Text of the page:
The Danish competition and consumer organisation, Konkurrence- og Forbrugerstyrelsen, has been looking into fees charged by dental clinics and it has concluded it would like to see maximum prices and rebates introduced instead of the present fixed tariffs, reports Politiken.
“More competition could mean that patients will receive better treatment at a cheaper price,” said Adrian Lübbert from the organisation. He also added that it might bring in new patients if dentists give rebates and special offers.
However, the association of dentists, Tandlægeforeningen, is not keen as it feels that the suggestion will lead to a deterioration in the quality of treatment.
“In other areas of the health service, the advantages of continuity in treatment and fixed contact people are emphasised. This suggestion would lead to the complete opposite,” said the chairman of the association, Torben Schønwaldt.
The association is at present engaged in negotiating its rates with the Danish regions administration, Regioner.
Antibiotic prescriptions down slightly
A Danmap report published by the national food institute, DTU Food, and Statens Serum Institut reveals that 17 percent fewer patients were prescribed antibiotics in 2016 than in 2007. However, the total was unchanged from 2005 and on a par with that used ten years ago, DR Nyheder reports. It is vital that antibiotic use is reduced because more and more bacteria are becoming immune to them. The World Health Organisation has called this one of the greatest threats to health worldwide. “In Denmark, there are not that many people who receive unnecessary antibiotics, but there will always be a ‘grey area’ where there is uncertainty and where the doctor will use the treatment preventively,” said Ute Wolff Sönksen, a senior doctor at Statens Serum Institut. As well as people, the amount of antibiotics given to animals has also fallen for the third year in a row.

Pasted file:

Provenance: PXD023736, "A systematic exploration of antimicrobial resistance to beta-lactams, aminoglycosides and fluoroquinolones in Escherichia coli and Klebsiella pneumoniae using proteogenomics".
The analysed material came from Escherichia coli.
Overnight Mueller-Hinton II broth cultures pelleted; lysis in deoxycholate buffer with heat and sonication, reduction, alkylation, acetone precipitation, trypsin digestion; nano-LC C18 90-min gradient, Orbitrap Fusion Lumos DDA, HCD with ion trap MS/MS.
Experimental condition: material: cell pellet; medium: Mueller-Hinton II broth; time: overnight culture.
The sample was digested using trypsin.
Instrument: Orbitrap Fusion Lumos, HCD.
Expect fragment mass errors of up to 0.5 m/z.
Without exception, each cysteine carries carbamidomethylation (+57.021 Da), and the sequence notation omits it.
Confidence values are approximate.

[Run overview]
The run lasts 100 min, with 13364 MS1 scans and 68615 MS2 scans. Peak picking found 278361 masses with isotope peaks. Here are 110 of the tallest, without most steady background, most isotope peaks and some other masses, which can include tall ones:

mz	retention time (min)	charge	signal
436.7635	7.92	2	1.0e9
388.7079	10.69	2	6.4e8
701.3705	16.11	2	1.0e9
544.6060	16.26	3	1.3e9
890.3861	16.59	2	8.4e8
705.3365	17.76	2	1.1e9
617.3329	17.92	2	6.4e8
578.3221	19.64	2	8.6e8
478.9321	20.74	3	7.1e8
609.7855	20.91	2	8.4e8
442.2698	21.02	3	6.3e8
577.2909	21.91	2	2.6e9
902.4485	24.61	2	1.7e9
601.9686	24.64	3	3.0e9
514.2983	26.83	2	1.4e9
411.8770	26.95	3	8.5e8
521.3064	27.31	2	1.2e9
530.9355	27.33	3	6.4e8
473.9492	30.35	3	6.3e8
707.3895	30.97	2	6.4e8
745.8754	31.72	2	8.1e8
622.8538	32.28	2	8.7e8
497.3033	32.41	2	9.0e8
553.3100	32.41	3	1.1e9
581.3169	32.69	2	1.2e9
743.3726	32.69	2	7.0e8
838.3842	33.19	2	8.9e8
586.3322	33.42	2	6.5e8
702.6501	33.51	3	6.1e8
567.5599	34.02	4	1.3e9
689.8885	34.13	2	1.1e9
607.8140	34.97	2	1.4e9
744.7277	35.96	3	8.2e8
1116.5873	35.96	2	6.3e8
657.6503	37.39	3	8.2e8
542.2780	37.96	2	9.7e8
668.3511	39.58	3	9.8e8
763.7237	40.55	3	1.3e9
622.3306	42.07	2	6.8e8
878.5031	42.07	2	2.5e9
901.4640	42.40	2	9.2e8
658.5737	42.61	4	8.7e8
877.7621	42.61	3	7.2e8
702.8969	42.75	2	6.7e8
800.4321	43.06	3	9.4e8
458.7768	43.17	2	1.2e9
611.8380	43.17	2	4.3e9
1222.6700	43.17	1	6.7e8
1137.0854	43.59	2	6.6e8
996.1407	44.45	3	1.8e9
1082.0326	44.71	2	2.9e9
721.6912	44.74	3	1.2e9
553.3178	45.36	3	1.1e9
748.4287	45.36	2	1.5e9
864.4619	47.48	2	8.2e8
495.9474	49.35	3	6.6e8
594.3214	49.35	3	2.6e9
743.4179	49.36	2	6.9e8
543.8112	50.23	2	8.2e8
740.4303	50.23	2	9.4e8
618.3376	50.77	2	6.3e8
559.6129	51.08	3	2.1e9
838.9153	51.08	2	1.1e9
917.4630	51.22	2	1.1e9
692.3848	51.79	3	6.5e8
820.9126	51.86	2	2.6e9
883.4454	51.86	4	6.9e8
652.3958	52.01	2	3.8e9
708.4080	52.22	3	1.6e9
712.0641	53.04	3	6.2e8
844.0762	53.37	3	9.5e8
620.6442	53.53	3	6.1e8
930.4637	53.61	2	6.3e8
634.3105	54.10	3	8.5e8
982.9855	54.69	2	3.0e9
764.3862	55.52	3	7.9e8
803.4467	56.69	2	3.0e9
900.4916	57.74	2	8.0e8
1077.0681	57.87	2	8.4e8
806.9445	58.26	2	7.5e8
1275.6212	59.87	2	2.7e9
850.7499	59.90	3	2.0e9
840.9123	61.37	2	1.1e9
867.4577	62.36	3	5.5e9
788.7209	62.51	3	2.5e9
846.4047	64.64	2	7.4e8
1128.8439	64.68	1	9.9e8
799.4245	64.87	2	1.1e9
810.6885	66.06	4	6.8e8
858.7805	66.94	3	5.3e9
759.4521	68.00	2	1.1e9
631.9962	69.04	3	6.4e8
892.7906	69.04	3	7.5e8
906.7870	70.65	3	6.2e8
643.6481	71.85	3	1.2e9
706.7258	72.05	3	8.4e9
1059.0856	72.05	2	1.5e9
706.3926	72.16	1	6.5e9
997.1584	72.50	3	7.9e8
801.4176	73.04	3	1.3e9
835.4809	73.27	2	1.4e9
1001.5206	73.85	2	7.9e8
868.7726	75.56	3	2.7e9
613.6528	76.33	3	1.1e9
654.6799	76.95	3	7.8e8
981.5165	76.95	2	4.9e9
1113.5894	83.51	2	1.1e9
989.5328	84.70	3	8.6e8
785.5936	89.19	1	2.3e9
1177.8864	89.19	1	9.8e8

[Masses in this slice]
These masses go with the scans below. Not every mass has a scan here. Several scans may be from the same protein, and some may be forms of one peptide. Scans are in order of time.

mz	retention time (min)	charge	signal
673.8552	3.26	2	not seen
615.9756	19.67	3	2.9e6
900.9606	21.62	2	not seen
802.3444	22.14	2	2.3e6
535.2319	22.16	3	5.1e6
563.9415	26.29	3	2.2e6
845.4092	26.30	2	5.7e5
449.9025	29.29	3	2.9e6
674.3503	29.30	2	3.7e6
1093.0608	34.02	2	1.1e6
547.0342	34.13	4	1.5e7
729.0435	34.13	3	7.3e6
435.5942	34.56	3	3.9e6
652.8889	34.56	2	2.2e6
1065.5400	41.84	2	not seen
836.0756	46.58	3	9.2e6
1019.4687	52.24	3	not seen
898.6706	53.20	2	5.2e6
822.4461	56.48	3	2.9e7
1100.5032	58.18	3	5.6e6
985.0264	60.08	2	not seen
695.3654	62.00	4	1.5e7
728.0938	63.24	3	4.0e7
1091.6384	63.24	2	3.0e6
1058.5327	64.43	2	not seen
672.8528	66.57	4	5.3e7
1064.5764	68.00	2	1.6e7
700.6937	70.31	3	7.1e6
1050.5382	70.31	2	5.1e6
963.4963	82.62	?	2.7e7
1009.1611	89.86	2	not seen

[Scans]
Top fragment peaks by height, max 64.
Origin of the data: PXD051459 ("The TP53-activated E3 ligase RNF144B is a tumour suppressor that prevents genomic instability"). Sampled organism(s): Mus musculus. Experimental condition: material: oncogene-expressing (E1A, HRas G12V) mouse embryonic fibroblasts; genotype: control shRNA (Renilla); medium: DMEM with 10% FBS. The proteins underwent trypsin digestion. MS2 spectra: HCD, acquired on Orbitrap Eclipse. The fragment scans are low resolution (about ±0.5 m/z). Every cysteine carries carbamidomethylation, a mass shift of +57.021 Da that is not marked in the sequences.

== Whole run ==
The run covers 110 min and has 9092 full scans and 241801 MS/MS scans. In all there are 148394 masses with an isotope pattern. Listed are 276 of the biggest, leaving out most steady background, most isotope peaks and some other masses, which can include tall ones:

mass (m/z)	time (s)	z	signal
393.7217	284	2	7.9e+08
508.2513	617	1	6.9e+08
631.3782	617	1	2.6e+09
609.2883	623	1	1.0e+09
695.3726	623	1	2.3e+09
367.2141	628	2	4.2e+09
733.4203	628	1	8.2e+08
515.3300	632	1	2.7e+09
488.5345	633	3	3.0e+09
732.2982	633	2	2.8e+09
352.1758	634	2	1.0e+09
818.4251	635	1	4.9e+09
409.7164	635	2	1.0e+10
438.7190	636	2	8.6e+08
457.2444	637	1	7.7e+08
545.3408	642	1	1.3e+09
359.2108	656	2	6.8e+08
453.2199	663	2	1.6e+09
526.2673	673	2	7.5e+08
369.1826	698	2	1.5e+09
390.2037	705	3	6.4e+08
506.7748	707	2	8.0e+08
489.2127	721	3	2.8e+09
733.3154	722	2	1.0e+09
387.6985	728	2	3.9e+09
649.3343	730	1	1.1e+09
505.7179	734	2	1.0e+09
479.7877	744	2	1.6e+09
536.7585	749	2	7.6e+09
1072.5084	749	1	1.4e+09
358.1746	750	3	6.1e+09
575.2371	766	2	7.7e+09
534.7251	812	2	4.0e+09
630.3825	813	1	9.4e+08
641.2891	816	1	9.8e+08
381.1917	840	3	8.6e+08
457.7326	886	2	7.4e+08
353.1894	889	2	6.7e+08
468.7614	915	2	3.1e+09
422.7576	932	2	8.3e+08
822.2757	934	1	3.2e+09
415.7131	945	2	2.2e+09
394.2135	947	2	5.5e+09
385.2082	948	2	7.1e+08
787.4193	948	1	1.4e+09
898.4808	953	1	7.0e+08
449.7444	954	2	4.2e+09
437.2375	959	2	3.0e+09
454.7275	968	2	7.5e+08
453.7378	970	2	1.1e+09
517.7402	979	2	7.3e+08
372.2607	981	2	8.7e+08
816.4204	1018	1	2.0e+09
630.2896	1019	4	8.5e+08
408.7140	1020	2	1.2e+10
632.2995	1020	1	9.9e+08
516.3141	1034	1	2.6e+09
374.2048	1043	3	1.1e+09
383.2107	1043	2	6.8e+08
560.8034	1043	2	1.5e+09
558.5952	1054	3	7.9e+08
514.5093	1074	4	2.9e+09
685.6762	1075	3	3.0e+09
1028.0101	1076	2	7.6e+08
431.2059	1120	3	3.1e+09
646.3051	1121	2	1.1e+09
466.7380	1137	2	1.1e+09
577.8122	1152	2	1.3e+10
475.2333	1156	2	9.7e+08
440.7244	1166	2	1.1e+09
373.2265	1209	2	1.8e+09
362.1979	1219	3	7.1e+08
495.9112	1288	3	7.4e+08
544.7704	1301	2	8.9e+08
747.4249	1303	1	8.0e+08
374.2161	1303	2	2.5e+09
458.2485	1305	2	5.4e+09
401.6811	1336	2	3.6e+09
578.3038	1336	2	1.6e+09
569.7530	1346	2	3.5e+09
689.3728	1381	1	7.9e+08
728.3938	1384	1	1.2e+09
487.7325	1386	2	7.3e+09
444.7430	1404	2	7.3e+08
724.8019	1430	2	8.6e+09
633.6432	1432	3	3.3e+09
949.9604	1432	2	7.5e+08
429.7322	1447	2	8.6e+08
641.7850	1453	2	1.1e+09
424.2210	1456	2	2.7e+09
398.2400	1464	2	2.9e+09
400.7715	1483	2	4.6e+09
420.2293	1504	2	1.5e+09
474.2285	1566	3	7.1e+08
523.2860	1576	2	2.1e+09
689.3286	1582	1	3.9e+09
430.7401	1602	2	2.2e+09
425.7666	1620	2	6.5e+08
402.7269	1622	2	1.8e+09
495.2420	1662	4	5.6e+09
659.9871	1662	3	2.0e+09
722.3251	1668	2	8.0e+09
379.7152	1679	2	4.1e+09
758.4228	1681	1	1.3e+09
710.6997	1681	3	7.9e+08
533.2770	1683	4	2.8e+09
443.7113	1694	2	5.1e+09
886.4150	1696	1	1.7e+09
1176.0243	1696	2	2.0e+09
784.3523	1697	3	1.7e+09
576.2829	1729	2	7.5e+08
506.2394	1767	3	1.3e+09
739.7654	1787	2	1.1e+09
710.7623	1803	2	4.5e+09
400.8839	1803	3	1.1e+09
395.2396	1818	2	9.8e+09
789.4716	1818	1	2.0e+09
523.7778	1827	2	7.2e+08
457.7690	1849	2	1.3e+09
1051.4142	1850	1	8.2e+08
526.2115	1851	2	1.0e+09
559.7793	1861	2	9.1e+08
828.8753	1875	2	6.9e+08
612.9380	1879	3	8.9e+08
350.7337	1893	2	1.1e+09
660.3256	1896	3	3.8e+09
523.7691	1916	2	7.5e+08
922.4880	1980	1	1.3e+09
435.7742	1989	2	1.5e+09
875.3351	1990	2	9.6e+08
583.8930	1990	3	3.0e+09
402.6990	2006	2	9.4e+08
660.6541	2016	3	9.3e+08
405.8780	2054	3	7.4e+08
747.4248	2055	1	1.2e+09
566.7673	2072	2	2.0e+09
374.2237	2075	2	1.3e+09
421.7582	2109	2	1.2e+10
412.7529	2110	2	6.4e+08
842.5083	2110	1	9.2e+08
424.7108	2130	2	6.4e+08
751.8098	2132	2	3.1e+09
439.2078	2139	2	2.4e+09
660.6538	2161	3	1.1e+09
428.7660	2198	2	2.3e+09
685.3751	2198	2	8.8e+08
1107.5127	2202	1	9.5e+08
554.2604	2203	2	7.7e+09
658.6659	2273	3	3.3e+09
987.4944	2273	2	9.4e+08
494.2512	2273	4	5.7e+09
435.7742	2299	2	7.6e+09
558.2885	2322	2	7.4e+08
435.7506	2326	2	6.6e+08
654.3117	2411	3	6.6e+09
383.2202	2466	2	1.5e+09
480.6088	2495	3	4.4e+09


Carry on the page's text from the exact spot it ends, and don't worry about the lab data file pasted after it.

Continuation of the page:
Falling youth crime rate, but more criminal girls
The crime rate amongst 16 to 20-year-olds living in the country’s vulnerable neighbourhoods fell by more than a quarter between 2000 and 2015, according to an analysis of Danmarks Statistik data by social housing association Center for Boligsocial Udvikling. The fall was in line with a general decline across the country. However, the decline amongst girls was only 11 percent. Youths in the vulnerable neighbourhoods are two and a half times more likely to commit a crime than youths living outside the areas. Girls account for 17 percent of crimes committed by the age group.
New methods to map the spread of disease
Researchers at the Technical University of Denmark (DTU) have discovered two new ways that can more precisely pinpoint the spreading of infection in farm animal populations. The method can also be used to combat infectious diseases in humans, such as HIV. Computerised epidemiological models that can simulate reality in great detail have been used for some time as tools to predict how sickness spreads. For example, if a farmer changes his way of treating his animals for a certain disease, the model can be used to see what effects this will have over time. The DTU researchers have improved these models, and tests have showed they are much more precise than the earlier types of model.